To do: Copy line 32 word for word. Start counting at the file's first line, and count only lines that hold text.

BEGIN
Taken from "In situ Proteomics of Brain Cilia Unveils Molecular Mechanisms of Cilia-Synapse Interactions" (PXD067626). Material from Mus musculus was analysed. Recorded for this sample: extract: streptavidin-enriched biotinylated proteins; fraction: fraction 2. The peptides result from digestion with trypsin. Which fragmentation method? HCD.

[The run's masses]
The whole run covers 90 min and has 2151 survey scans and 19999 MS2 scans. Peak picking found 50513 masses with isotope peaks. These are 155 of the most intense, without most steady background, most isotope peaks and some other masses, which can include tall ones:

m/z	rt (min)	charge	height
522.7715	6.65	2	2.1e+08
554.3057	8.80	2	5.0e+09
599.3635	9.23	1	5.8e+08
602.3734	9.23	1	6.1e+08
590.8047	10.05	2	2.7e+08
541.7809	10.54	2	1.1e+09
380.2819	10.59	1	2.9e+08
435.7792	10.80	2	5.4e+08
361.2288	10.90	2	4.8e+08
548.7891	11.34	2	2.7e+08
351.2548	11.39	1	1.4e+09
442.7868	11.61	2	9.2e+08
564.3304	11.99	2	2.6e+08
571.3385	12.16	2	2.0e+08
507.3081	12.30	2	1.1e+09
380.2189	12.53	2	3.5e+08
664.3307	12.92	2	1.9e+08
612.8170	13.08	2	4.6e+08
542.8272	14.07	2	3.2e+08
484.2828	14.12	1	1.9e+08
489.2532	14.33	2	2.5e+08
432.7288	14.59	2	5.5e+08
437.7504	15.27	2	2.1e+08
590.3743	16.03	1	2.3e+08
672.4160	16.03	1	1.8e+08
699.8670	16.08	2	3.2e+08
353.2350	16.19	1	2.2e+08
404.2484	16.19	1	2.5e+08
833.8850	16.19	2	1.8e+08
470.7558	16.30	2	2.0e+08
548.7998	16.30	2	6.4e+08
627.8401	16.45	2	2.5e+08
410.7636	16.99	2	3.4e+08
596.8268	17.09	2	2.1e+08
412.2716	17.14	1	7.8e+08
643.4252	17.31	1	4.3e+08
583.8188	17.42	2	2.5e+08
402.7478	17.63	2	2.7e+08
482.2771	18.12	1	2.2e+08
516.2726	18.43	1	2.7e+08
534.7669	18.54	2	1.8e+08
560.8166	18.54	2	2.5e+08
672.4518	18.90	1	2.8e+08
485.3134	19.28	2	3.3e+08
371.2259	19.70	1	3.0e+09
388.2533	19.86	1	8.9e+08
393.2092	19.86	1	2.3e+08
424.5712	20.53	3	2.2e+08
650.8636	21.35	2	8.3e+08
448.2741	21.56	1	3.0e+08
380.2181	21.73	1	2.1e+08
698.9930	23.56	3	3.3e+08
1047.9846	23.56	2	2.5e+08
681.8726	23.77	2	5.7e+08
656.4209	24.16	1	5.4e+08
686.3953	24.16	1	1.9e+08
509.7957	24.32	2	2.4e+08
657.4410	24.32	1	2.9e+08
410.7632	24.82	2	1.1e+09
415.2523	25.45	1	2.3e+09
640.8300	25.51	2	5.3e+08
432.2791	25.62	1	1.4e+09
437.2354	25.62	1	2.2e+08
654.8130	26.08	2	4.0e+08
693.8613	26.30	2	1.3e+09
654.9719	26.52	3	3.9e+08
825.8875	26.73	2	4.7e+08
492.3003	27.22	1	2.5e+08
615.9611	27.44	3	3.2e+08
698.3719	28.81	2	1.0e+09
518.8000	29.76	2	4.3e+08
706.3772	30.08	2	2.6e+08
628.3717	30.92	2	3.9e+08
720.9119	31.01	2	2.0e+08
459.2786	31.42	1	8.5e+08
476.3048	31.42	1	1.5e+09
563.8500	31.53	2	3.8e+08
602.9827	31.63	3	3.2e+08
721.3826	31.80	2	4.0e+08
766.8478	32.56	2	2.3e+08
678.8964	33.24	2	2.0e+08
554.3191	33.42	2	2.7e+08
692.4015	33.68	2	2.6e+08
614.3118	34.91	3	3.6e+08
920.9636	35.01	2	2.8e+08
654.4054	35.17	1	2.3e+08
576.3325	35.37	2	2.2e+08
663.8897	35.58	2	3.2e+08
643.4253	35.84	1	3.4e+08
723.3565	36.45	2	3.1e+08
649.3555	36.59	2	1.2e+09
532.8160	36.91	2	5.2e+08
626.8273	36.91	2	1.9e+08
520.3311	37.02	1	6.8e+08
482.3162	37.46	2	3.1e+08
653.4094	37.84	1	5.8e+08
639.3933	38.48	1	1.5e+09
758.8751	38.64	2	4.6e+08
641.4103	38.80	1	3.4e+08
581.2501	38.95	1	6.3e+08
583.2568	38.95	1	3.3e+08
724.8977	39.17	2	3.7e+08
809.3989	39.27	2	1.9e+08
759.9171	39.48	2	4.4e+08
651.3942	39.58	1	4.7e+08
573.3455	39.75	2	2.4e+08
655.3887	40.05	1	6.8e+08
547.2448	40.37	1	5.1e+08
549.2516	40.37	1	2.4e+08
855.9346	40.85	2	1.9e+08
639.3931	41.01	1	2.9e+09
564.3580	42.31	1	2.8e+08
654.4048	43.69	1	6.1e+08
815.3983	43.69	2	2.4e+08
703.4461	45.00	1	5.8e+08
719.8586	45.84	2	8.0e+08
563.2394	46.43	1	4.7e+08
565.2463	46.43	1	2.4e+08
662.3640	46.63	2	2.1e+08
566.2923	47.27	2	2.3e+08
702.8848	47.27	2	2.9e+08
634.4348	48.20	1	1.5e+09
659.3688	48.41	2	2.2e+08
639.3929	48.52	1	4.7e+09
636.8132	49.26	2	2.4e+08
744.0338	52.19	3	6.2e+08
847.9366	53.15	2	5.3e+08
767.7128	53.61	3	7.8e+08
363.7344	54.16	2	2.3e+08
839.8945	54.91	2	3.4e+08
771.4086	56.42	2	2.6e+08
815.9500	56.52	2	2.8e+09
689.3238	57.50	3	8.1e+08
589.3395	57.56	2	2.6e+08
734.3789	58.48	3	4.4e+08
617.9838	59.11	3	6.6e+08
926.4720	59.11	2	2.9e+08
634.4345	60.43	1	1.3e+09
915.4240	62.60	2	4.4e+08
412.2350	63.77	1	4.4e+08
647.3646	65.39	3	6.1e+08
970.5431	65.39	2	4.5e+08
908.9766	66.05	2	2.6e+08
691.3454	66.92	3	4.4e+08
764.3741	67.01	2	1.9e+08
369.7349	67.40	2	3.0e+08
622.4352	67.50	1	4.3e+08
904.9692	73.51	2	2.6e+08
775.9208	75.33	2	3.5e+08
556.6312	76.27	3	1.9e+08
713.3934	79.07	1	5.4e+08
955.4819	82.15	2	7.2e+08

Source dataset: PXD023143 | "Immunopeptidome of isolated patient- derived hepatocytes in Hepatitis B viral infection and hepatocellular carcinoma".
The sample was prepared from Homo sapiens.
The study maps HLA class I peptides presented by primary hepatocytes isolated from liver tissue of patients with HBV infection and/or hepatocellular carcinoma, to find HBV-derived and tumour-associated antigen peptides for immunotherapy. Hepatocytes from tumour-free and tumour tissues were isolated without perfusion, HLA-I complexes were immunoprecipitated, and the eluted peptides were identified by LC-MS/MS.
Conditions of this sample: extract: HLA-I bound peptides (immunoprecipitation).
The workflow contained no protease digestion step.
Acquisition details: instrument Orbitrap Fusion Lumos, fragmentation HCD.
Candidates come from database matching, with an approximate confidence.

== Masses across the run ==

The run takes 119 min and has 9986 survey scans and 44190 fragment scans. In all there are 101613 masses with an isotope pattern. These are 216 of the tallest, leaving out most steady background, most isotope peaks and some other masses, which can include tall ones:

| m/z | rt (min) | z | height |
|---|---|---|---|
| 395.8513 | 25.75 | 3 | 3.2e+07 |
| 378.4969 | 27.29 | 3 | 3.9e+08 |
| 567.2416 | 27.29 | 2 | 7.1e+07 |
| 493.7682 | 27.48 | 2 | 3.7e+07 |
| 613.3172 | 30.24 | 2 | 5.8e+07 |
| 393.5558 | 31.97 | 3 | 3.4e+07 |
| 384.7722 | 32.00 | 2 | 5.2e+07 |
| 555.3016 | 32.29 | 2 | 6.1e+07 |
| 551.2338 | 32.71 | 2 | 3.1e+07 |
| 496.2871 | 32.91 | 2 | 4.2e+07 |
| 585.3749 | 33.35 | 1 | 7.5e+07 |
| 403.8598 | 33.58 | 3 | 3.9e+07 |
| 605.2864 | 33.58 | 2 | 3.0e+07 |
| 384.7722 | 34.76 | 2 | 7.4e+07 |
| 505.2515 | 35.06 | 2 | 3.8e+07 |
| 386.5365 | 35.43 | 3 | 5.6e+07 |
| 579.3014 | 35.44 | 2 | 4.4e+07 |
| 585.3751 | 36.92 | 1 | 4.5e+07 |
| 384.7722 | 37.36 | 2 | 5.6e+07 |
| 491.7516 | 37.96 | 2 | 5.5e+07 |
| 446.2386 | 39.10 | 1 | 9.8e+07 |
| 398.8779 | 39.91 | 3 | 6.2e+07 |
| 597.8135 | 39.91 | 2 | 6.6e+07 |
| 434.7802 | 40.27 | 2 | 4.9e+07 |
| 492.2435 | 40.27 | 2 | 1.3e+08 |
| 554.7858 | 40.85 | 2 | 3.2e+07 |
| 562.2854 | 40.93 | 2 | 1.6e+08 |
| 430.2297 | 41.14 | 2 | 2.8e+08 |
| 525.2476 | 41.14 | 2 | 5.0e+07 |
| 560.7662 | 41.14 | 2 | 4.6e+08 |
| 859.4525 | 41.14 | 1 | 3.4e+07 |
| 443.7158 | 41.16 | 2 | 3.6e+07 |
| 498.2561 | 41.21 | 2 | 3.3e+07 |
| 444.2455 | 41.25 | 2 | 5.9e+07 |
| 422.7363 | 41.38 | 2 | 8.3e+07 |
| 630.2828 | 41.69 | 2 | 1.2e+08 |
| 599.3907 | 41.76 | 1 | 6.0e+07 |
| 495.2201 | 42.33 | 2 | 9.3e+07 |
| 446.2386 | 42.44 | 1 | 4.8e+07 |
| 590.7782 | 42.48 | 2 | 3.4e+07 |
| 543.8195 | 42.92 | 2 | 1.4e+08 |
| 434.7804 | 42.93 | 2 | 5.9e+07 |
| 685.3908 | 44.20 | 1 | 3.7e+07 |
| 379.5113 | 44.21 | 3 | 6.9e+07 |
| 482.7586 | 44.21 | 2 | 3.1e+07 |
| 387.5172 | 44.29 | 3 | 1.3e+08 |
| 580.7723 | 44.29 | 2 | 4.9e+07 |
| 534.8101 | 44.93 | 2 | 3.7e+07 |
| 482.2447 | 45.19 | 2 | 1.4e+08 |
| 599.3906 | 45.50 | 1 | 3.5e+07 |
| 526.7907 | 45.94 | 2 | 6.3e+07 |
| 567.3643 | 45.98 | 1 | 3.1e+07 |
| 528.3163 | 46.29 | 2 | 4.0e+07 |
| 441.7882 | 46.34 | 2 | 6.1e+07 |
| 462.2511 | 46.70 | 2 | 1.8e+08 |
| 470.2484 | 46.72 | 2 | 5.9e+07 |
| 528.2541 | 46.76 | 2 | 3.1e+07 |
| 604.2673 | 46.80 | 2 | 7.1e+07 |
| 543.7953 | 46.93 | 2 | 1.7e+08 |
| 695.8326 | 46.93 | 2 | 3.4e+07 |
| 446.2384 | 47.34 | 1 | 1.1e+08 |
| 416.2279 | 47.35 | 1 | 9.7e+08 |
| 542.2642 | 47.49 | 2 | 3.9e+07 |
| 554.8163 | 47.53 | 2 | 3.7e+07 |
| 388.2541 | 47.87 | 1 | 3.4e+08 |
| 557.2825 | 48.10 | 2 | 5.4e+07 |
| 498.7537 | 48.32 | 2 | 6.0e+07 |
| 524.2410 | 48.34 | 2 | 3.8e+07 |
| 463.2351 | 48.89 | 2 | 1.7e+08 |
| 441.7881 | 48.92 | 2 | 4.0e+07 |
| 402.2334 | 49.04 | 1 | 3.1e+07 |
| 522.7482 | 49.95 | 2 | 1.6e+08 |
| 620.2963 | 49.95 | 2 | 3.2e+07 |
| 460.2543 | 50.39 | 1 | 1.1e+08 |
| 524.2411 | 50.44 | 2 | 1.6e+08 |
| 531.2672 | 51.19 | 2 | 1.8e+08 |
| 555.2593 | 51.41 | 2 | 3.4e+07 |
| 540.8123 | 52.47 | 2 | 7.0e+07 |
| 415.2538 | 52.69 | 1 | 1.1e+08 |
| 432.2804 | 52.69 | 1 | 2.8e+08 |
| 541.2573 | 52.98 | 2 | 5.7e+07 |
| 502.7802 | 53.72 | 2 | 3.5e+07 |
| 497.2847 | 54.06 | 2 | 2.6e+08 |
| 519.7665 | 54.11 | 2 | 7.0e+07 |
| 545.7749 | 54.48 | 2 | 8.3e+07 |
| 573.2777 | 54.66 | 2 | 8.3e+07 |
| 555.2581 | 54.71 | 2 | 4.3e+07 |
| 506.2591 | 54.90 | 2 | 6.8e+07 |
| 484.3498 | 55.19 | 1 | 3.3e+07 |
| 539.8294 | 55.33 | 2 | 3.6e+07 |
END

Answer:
404.2484	16.19	1	2.5e+08